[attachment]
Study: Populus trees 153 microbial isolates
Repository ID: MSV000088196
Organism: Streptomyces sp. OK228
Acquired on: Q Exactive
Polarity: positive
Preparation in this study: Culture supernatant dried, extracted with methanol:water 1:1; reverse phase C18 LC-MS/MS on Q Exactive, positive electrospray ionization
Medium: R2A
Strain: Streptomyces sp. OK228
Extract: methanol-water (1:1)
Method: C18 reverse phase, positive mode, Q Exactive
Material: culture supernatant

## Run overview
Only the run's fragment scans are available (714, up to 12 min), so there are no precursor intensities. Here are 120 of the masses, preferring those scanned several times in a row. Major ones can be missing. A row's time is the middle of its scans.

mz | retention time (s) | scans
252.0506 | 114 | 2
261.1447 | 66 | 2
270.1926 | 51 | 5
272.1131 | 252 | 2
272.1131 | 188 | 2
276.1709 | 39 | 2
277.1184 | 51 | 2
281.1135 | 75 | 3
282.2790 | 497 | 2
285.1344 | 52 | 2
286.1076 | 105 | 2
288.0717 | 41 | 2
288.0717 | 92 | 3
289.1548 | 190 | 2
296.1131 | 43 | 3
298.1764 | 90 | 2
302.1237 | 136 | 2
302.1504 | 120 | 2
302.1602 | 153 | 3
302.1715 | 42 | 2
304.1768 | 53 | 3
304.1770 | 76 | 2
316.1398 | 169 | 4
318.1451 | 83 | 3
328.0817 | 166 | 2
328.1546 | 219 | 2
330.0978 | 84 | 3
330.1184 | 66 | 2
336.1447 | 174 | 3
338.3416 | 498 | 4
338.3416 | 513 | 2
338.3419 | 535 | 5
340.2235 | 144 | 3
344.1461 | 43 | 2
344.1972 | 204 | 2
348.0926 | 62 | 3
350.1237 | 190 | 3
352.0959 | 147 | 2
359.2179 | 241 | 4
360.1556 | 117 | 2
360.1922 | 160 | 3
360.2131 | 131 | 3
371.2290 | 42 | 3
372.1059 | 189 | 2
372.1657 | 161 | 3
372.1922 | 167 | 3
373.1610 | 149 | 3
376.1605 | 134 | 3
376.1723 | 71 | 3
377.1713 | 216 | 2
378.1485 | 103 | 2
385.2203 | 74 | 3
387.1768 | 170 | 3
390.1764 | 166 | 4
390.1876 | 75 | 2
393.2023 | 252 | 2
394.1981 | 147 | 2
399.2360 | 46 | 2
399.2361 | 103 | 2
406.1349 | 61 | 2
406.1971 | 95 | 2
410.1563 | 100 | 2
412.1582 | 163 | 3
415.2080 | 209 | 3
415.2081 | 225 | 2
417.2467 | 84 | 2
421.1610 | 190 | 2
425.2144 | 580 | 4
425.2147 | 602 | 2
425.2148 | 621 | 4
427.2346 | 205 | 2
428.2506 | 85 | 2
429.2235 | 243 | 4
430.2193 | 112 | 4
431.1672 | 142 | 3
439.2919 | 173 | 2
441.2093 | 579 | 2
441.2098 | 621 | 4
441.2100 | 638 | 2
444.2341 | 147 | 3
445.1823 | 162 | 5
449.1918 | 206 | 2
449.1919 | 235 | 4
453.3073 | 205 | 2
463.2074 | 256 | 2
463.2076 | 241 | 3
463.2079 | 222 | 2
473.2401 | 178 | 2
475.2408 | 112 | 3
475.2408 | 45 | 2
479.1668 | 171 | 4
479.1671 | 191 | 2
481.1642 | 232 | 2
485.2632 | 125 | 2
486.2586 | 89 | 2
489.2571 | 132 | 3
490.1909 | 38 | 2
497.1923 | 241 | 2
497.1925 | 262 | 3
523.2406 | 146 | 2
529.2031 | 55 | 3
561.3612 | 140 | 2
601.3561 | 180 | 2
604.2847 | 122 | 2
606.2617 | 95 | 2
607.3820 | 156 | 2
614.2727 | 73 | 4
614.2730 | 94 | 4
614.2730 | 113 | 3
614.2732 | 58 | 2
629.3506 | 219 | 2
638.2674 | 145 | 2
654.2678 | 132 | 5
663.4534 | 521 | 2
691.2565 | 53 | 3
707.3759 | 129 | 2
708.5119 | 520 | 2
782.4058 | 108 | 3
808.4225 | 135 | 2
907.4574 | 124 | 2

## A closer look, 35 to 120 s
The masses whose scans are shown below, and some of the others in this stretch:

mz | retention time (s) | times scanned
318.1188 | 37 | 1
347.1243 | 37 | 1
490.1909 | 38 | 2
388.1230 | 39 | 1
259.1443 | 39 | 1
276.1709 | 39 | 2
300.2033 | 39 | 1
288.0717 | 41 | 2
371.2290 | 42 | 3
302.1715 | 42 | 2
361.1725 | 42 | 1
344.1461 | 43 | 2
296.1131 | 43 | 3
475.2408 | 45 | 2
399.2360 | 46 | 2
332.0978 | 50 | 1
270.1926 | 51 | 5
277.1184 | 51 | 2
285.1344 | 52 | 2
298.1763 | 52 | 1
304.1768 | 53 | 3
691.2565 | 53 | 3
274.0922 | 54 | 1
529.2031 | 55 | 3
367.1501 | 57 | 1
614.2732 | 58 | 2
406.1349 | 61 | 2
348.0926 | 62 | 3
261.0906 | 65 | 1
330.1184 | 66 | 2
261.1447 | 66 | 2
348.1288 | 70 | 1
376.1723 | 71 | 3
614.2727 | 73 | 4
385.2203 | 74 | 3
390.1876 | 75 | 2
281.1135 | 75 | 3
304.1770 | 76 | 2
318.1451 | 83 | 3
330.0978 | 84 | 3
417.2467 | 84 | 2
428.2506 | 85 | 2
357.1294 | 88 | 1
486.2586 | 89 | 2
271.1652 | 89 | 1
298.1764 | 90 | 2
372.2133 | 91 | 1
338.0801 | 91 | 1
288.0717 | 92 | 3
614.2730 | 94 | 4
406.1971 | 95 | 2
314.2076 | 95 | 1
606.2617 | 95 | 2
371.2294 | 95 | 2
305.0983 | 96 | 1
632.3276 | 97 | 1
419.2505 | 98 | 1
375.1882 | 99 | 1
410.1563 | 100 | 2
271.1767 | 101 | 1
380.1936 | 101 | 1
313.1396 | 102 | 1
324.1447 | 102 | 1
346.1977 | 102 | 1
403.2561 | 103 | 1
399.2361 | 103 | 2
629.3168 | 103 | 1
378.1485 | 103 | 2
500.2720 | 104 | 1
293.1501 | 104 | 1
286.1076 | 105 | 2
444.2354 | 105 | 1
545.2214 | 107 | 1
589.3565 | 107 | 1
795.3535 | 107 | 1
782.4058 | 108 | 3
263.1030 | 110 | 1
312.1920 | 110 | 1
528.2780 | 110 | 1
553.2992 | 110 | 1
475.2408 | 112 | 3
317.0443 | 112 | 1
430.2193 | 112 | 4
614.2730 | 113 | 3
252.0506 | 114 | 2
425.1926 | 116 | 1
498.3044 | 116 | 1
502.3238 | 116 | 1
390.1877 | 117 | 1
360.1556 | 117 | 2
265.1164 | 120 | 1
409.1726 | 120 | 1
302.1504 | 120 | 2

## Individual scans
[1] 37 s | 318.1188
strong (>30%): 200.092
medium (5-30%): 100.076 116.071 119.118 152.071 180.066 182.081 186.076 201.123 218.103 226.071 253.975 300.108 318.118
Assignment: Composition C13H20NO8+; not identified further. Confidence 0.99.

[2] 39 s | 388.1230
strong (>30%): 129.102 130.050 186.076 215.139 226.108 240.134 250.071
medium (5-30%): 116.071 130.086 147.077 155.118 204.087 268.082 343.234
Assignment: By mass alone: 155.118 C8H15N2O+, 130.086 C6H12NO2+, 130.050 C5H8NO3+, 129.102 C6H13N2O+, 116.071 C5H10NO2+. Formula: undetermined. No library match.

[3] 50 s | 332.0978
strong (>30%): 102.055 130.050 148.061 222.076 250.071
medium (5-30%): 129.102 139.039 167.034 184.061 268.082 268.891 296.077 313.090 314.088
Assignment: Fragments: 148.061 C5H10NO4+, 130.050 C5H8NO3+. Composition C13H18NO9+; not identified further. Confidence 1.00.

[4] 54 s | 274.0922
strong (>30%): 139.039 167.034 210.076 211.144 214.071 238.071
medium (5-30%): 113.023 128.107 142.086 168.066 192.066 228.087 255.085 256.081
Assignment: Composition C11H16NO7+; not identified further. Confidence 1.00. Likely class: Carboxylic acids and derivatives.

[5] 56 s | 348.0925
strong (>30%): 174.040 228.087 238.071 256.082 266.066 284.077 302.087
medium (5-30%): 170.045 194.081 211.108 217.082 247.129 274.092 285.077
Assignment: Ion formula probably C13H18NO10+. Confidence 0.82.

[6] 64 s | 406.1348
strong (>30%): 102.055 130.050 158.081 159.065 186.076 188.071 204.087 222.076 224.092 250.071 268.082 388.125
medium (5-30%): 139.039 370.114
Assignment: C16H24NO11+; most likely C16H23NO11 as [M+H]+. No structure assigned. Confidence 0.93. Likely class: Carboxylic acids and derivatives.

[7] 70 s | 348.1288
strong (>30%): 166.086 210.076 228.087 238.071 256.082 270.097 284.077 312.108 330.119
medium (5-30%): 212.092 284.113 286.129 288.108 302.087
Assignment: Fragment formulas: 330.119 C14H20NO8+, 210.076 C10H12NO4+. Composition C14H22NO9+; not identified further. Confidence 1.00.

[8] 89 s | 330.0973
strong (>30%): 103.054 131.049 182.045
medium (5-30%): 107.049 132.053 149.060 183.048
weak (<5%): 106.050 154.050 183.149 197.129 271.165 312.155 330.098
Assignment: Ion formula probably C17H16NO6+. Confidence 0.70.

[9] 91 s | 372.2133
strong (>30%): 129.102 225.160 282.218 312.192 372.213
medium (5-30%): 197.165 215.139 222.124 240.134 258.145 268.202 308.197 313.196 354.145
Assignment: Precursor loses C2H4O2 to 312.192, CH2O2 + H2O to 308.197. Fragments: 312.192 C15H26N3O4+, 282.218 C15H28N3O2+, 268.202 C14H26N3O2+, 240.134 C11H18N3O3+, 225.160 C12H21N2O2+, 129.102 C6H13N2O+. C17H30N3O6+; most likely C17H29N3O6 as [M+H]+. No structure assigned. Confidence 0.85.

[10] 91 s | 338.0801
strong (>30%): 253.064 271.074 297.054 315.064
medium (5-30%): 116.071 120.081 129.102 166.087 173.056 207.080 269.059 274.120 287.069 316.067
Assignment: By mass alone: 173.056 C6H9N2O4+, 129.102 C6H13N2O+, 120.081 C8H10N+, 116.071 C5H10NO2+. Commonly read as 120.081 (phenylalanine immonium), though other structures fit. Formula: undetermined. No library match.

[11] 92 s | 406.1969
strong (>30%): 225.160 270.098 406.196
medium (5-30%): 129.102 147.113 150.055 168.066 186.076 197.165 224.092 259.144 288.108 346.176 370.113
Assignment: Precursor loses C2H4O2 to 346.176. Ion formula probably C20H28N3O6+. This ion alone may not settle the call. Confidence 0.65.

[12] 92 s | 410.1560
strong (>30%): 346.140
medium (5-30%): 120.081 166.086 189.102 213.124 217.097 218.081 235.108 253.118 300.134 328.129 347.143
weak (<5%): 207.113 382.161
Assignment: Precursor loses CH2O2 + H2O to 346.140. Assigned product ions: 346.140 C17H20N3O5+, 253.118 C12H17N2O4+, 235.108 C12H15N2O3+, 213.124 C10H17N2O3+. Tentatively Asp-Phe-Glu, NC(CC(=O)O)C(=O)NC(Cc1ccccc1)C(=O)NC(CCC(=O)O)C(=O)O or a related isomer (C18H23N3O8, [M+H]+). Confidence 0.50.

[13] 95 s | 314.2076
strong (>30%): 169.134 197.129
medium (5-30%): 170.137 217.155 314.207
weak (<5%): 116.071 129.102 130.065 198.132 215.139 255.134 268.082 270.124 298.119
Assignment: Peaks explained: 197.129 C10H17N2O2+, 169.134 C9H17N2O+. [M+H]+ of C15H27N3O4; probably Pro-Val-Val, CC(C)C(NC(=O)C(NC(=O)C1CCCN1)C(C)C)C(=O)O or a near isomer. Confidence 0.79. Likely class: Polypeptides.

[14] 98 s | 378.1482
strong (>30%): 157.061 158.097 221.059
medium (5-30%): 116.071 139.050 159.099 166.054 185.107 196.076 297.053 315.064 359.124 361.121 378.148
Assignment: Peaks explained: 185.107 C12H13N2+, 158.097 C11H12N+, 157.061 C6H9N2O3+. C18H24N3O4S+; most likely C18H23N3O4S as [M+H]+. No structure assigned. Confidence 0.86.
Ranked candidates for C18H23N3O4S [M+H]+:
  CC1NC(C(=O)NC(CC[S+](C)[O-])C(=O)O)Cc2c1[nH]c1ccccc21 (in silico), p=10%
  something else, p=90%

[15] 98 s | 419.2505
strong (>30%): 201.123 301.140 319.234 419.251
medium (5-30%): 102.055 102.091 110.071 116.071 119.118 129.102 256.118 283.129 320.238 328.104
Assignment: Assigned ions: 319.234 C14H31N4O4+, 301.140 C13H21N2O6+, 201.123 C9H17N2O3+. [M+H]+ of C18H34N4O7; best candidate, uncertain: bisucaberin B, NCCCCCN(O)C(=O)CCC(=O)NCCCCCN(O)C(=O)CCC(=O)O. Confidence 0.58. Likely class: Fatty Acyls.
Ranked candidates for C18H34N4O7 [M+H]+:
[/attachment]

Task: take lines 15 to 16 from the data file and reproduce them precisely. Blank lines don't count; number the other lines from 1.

252.0506 | 114 | 2
261.1447 | 66 | 2